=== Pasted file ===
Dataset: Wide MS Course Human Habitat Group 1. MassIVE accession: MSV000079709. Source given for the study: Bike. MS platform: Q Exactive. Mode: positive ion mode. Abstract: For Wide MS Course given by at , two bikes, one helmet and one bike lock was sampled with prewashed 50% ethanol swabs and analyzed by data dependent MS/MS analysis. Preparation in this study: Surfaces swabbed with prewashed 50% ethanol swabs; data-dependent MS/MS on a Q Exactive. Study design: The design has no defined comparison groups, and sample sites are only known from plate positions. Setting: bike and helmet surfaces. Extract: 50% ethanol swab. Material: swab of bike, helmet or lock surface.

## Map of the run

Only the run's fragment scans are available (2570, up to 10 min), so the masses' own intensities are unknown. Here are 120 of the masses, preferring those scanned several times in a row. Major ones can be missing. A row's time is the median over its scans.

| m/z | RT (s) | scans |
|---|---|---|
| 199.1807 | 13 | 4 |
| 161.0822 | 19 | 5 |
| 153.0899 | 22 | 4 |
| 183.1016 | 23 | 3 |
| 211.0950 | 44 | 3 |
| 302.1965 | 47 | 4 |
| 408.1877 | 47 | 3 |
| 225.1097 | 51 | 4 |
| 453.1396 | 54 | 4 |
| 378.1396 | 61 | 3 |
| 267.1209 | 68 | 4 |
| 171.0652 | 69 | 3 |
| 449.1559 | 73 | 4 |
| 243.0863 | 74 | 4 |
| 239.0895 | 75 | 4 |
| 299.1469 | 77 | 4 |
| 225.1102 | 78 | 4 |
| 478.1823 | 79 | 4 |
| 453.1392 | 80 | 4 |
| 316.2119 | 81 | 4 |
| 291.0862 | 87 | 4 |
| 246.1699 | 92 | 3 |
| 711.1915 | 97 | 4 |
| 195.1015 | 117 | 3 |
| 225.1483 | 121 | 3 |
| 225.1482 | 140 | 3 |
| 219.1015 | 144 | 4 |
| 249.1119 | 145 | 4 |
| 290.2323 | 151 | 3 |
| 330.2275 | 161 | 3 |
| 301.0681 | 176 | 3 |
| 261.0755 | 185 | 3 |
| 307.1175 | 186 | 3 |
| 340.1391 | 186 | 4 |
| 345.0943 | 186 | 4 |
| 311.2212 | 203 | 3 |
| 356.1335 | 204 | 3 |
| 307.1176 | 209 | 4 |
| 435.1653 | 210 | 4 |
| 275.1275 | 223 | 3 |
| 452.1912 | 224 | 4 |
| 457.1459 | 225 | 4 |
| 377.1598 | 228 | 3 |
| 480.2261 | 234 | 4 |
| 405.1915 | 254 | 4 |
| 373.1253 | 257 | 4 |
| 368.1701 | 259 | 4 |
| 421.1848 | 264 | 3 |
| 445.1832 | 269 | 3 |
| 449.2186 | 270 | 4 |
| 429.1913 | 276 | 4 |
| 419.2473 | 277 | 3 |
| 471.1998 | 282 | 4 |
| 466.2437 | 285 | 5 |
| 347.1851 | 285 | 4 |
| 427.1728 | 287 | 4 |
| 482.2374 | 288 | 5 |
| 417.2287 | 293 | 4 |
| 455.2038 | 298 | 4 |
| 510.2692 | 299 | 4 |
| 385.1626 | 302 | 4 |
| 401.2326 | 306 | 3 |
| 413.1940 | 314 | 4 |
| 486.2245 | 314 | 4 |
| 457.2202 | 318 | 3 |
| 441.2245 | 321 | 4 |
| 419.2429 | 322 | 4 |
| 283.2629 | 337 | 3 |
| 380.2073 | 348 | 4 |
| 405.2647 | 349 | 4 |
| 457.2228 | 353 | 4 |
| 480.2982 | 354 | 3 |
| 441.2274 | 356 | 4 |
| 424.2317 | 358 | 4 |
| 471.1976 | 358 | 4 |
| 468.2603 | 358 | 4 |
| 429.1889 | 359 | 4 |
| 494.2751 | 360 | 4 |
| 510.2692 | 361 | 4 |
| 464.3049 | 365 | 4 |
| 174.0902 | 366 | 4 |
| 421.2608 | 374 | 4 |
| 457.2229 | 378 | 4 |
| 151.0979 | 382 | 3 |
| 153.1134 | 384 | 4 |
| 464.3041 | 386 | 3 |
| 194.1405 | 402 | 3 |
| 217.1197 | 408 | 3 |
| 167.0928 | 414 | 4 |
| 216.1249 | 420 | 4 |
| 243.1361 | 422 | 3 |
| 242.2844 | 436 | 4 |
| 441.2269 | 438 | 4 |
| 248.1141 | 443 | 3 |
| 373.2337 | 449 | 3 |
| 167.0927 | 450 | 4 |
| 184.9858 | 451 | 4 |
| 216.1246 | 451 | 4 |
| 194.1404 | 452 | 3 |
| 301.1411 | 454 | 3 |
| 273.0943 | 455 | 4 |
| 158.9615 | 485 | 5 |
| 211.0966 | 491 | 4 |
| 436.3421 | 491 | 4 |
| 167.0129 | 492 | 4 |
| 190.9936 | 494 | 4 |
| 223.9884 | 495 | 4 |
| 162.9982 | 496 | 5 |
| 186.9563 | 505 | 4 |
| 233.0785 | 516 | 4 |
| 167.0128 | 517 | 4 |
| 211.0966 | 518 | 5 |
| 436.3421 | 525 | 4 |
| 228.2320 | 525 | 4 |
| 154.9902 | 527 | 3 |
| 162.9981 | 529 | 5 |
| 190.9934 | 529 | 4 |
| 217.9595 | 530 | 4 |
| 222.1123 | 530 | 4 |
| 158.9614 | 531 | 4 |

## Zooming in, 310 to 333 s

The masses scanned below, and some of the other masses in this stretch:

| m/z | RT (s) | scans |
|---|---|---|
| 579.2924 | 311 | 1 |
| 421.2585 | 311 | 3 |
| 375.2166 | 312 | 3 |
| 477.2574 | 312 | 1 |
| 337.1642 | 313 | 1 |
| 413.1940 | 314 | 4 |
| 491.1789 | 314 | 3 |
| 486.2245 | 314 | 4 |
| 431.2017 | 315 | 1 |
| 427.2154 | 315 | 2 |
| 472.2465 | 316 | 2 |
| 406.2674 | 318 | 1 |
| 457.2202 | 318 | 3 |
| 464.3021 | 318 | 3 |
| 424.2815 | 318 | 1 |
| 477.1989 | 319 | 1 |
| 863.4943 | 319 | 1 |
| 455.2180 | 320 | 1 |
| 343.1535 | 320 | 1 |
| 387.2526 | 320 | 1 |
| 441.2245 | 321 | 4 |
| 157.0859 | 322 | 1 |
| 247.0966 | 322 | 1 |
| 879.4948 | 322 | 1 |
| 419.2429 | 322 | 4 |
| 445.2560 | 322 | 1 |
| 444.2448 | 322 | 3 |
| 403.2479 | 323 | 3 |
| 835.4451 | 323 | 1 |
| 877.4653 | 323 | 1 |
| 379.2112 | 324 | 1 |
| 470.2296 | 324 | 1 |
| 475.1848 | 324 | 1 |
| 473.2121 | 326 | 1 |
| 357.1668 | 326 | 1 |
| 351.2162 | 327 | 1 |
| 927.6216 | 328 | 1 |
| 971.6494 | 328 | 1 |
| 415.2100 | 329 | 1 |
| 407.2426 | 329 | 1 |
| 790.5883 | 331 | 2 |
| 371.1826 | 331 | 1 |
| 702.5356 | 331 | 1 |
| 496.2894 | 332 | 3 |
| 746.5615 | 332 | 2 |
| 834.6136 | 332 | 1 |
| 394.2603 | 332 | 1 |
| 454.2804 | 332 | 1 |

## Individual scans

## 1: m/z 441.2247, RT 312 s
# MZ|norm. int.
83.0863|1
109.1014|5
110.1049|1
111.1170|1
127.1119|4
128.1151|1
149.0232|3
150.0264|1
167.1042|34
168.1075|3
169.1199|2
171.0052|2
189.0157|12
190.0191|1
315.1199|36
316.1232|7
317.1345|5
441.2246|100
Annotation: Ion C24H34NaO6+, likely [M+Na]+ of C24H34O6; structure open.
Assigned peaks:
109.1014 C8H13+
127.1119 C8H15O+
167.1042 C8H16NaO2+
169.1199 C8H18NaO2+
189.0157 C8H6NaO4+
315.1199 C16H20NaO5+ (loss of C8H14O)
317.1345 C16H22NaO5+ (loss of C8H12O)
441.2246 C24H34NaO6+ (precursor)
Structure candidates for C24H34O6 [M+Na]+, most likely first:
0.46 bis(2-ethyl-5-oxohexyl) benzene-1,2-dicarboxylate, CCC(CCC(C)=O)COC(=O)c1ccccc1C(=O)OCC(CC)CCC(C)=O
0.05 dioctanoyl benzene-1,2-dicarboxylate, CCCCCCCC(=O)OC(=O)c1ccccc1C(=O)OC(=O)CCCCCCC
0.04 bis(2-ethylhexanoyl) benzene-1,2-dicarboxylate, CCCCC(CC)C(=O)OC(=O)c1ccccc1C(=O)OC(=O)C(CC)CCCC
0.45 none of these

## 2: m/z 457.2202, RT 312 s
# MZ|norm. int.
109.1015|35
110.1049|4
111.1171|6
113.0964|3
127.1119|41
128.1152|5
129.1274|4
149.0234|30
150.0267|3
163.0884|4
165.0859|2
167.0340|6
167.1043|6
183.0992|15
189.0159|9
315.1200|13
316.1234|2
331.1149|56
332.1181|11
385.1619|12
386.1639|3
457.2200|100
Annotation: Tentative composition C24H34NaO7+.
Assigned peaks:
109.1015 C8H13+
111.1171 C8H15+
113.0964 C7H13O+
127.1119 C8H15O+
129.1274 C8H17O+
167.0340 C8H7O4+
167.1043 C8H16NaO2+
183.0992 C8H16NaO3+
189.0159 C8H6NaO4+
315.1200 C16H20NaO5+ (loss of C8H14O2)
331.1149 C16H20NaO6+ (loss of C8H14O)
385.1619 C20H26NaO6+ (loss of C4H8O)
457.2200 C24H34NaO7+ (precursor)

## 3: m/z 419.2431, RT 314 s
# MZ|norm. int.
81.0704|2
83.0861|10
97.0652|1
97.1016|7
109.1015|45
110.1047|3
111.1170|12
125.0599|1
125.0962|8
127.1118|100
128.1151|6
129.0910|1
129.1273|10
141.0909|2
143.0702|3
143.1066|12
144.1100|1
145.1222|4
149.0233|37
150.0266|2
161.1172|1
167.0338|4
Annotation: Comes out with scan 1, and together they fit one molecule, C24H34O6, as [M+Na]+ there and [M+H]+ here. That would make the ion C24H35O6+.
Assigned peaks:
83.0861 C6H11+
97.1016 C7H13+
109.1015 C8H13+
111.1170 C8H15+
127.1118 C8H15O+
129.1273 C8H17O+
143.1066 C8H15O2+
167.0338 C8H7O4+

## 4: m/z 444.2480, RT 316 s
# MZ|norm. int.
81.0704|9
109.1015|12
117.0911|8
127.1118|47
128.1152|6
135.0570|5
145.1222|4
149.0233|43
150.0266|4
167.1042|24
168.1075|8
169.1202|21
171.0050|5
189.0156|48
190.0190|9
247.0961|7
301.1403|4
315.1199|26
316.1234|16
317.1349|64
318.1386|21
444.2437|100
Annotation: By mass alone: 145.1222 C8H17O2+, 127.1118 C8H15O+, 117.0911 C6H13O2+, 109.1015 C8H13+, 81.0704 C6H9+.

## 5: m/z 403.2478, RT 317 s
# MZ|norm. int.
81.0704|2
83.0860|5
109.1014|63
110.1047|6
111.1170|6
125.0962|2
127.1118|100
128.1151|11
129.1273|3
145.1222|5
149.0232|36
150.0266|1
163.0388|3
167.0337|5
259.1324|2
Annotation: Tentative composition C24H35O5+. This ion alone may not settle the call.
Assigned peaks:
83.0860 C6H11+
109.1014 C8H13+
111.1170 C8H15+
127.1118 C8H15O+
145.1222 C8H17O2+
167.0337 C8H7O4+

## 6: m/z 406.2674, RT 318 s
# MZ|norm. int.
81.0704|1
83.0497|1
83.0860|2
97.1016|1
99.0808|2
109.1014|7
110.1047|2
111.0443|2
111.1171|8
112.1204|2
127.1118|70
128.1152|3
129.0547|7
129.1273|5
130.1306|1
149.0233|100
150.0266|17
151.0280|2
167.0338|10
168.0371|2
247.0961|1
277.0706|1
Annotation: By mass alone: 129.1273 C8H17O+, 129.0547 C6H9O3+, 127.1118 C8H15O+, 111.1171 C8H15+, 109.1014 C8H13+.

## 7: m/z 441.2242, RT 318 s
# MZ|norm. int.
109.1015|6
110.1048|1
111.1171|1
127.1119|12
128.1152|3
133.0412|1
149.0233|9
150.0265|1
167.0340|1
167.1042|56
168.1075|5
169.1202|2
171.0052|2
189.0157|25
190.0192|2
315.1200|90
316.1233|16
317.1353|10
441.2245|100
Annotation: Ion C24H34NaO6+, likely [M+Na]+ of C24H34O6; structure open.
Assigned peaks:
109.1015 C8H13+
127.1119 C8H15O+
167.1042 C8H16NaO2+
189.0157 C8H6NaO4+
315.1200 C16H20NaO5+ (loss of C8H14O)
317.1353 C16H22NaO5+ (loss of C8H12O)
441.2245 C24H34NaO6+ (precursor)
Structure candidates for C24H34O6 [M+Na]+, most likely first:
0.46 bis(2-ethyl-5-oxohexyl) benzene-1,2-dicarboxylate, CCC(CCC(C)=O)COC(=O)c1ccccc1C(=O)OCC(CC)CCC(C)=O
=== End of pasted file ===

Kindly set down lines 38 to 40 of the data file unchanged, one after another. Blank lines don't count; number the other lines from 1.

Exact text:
| 307.1175 | 186 | 3 |
| 340.1391 | 186 | 4 |
| 345.0943 | 186 | 4 |